Rituals Followed On Ugadi

Ugadi is a festival that is rich in rituals and traditions. The festive ceremonies begins early on the day, with the elderly member of the family raising as early as 4.30 a.m, chanting holy mantras. Several ceremonial rituals are followed throughout the day to mark the Ugadi festival celebration.

 

The following rituals are widely followed as part of the Ugadi Festival celebrations.

  • Viewing Reflection in Ghee: Devotees perform a special ritual where they view their own reflection in a bowl of molten ghee.
  • Enne (Oil) Shastra: The elderly woman of the family applies the sacred kumkum on the foreheads of younger family members and perform the ritual of arathi.
  • Abhyang: It is a tradition that all members of the family must take oil bath, which is considered a holy ritual.
  • New Dresses: New clothes are worn by all the members of the family as a mark of special celebrations.
  • Abhyang for Gods: The vigrahas of the deities are usually bathed in oil.
  • Offering flowers: The neem flower, mango and tamarind are offered to the Gods, signifying that the year be a mixture of bitter, sweet and sour experiences.
  • Offering Puja: A number of Pujas are performed on the deities following rituals like Abhisheka, Alankara, Naivedya and Mangalarathi.
  • Panchanga Pooje: On offering prayers to the God, the Panchanga or the astrological calendar for the new Samvathsara or Year is placed in front of the Lord, to be worshipped.
  • Gudi or Indra Dhwaja Pooje: The sacred Indra Dhwaja Pooje is then performed to please God Indra to bless the family with prosperity.
  • Front door decoration: The front entrance of the house is decorated with Kemmannu (red mud) and colourful Rangoli. Mango leaves adorns the door entrances and is considered a sign of auspiciousness. Sometimes neem leaves are also hung in place of mango leaves, since Neem leaf is also regarded as holy and possesses medicinal qualities that would fight against germs from entering the house.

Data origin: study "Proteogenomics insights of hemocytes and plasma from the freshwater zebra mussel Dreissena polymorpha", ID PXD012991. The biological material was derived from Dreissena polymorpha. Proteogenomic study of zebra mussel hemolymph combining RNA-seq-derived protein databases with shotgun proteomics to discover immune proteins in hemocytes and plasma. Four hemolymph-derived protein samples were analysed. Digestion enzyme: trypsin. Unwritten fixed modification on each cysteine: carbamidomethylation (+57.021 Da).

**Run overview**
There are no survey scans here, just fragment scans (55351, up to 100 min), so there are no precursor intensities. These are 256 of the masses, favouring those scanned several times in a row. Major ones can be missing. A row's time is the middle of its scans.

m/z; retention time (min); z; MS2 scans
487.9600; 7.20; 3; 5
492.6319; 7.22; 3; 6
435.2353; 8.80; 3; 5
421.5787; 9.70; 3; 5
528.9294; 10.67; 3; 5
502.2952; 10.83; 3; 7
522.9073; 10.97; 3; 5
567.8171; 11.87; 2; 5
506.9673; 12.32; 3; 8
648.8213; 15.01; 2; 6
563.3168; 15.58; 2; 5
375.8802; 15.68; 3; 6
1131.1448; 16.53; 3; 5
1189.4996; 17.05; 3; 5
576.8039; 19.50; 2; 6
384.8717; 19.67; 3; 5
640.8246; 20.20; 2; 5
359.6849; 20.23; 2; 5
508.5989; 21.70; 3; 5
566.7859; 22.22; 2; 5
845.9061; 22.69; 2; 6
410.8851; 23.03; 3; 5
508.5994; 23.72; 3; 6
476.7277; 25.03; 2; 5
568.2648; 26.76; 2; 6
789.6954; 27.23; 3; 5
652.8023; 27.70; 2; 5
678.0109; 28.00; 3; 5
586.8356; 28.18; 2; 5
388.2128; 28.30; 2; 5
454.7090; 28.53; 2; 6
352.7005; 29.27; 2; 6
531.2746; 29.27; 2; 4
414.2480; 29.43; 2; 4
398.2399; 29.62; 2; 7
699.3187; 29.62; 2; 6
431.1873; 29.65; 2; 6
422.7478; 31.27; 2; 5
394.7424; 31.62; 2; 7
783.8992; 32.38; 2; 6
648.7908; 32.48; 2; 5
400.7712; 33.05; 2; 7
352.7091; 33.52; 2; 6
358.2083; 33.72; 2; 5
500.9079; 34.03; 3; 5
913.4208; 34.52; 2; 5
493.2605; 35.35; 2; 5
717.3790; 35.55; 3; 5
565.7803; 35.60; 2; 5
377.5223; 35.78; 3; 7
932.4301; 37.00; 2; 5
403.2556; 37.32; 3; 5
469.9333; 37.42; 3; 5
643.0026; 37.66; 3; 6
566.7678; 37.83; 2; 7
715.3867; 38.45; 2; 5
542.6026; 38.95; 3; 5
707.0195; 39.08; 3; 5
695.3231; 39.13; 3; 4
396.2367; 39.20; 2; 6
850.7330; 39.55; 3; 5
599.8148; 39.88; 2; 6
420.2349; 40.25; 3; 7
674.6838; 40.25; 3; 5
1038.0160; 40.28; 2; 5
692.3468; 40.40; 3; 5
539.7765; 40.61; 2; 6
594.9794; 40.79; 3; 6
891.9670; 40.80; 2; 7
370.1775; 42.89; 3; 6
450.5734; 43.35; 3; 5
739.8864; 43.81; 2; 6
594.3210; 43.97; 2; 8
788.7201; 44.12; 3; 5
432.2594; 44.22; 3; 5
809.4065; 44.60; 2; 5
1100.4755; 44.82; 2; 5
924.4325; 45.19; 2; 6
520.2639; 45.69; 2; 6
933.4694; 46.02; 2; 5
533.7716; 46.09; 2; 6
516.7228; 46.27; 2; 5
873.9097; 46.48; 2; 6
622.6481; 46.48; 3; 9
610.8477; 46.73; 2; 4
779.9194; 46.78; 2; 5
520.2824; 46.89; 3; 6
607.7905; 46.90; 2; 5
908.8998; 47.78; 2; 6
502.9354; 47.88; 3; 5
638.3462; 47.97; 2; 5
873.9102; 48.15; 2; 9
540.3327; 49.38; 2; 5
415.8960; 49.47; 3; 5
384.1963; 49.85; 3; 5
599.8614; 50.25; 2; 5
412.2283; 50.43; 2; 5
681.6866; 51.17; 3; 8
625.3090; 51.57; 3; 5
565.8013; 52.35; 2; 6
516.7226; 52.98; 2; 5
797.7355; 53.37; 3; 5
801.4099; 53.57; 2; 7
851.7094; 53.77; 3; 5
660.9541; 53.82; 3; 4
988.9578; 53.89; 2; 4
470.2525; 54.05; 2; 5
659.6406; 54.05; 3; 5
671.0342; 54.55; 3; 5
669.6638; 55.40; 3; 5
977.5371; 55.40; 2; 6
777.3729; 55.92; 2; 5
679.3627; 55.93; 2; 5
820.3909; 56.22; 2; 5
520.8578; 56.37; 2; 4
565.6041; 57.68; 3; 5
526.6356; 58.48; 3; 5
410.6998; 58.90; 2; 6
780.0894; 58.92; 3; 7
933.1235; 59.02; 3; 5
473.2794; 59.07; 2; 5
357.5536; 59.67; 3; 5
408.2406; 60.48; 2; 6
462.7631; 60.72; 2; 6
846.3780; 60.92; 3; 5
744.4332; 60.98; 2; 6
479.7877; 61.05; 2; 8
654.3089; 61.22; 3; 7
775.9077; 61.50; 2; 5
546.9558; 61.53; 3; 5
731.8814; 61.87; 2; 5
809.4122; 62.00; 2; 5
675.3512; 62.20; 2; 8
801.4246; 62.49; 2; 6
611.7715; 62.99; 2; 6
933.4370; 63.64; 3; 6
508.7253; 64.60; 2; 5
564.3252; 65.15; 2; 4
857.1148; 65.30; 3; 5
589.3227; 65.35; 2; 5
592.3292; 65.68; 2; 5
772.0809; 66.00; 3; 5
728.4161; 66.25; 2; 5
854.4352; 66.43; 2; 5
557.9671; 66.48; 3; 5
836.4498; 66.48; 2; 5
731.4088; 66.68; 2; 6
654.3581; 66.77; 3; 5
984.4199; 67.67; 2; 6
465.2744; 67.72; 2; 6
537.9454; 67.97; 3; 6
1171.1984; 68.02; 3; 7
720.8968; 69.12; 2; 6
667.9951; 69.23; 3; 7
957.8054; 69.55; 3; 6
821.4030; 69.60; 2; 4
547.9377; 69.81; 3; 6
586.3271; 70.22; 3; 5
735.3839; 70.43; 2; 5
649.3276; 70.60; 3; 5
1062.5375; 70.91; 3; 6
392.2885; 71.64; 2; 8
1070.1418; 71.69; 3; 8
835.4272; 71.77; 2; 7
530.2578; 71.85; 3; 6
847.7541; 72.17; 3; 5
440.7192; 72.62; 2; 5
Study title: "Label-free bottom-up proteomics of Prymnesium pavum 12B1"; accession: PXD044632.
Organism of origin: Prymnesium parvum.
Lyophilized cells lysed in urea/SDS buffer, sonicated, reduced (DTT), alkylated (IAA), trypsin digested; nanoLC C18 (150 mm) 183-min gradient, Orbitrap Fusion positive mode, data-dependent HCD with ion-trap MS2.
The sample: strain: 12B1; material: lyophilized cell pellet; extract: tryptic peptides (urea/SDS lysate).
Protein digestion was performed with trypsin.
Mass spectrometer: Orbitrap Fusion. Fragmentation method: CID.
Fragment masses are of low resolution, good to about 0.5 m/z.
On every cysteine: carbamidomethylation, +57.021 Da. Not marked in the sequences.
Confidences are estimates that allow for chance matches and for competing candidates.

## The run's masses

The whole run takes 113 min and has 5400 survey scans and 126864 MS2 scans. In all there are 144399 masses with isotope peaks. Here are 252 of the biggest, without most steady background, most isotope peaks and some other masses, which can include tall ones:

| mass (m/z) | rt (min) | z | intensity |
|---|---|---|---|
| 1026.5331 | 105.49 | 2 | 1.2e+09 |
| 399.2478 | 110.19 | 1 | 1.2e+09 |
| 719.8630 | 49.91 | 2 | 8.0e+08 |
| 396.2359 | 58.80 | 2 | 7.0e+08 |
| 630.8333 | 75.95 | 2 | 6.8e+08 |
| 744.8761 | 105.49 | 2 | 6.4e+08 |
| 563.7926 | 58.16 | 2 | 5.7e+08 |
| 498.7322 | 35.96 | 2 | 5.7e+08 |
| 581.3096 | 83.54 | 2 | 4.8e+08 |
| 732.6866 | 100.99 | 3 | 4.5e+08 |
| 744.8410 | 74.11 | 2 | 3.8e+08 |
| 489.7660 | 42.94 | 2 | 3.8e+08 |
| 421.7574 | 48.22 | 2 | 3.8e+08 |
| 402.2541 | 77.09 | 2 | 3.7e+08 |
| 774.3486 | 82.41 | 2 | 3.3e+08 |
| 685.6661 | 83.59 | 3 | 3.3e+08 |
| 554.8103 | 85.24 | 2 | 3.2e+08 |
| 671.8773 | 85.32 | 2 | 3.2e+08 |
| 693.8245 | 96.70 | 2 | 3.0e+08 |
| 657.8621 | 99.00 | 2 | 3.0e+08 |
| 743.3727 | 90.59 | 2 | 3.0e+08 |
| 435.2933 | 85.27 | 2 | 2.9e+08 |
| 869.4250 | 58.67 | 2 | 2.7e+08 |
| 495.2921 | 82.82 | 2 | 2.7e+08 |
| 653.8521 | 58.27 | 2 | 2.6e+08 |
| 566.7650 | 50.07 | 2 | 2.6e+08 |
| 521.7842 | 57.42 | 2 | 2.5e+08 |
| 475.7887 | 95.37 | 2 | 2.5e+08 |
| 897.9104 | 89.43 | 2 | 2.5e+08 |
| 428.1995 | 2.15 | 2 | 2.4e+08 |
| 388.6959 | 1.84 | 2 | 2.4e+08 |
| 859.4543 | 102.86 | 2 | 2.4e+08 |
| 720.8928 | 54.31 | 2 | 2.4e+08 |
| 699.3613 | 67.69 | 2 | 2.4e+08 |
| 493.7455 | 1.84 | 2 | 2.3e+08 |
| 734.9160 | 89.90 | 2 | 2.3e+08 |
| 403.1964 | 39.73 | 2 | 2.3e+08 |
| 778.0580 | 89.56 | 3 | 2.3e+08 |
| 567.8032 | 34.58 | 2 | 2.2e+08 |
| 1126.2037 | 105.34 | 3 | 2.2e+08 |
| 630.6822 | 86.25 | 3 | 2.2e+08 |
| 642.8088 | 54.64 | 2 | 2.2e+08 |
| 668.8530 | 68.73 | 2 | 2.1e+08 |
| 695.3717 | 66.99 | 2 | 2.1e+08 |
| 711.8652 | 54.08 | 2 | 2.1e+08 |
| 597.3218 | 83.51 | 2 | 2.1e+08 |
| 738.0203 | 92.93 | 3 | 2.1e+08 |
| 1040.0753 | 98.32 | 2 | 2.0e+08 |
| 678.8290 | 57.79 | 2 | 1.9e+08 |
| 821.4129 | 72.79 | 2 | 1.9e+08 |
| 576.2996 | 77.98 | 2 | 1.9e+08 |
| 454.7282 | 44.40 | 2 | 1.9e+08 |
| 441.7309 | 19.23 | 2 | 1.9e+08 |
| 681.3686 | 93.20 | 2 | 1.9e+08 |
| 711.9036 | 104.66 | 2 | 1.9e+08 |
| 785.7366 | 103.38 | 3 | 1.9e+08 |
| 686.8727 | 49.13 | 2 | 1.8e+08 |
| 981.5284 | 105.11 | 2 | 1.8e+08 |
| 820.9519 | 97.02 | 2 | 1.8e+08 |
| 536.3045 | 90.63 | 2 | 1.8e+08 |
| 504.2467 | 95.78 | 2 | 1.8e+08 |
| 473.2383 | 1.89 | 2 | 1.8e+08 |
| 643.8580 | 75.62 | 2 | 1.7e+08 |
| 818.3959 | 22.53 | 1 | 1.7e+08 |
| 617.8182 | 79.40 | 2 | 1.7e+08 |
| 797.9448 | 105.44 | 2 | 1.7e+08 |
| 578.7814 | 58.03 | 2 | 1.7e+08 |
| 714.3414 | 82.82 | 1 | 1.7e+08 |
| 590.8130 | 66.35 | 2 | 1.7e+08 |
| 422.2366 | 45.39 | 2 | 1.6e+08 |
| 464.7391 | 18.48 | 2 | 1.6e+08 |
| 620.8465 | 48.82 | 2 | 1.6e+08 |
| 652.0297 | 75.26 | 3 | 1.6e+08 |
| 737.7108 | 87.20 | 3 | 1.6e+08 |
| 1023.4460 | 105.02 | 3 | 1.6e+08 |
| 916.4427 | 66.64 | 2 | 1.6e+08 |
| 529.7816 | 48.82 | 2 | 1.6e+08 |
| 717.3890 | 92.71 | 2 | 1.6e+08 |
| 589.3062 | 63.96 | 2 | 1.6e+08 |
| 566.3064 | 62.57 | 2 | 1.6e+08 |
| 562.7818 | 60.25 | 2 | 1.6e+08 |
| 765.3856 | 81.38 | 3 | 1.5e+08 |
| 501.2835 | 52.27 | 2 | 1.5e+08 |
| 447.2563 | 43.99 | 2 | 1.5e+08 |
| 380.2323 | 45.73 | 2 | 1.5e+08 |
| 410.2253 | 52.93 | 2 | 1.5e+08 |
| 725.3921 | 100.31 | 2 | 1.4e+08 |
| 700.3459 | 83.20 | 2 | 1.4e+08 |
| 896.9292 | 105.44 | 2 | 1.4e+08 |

• Bevu Bella: Devotees practise the custom of consuming jaggery and neem together on this auspicious day, to mark the presence of sweet and sour events in our life.
  • Oota: The special feast, Oota is offered to the deity first after which everyone in the family eats the Oota or meals, as the god’s Prasada.
  • Visiting temples: People traditionally visit the temples to seek the divine blessings of the almighty on this first day of the Telugu and Kannada New year.

Significance of Ugadi

Ugadi is an auspicious day which marks the change in the lunar orbit and also signifies the beginning of the new Hindu lunar calendar year. It also indicates the beginning of the spring season. Spring is that season of the year when the Mother Nature wakes up from her prolonged sleep to give rise to new plants and pastures. Spring is the most picturesque season of the earth, as the planet appears to be covered in lush greenery every where.

Just like how life blooms on this earth during the spring season, happiness and prosperity is believed to bloomed every year on this festival of new year. The word “Vasantha”in the south Indian languages of Telugu and Tamil refers to the season Spring. The festival of Vasantha Navarathri which spans for a period of nine days, commences on this new year day every year and concludes on Sri Ramnavami.

Ugadi also signifies the beginning of a new Hindu lunar calendar. It is a holy day when various sacred mantras are chanted across houses and temples. Astrological predictions for the new year is also revealed. The most important ritual of this festival is the Panchanga Shravanam, which refers to the hearing of the latest Panchanga (astrological calendar).

The sacred ritual of reading the Panchanga, also called as Panchanga Shravanam is done at the temples by the priests. Prior to reading out the annual predictions as per the Panchanga, the officiating priest mentions about the divine creator, lord Brahma, and the time taken by him for creating this universe.

The reading of the Panchanga generally involves steps. It begins with the reading of other Tidhis (wealth and prosperity) during the year and ends with the year long forecast for people from various Rashi (zodiac signs). It also gives general predictions for people from all spheres of social life. It also mentions the various benefits and strengths of a star, along with their negative impacts, based on the positioning of constellations, especially during in their transition phase.

Holy scriptures states that performing this ritual of Paanchanga Shravanam is about to bring innumerable benefits both to the listener as well as the reader. It is a sacred ritual which is considered equivalent to having a dip in the holy waters river Ganges. Upon hearing the Panchanga, one should whole heartedly thank the reader and offer him new clothes as a symbol of showing his gratitude. He must also remember to seek the blessings of the scholarly priest who did the Panchanga Shravanam.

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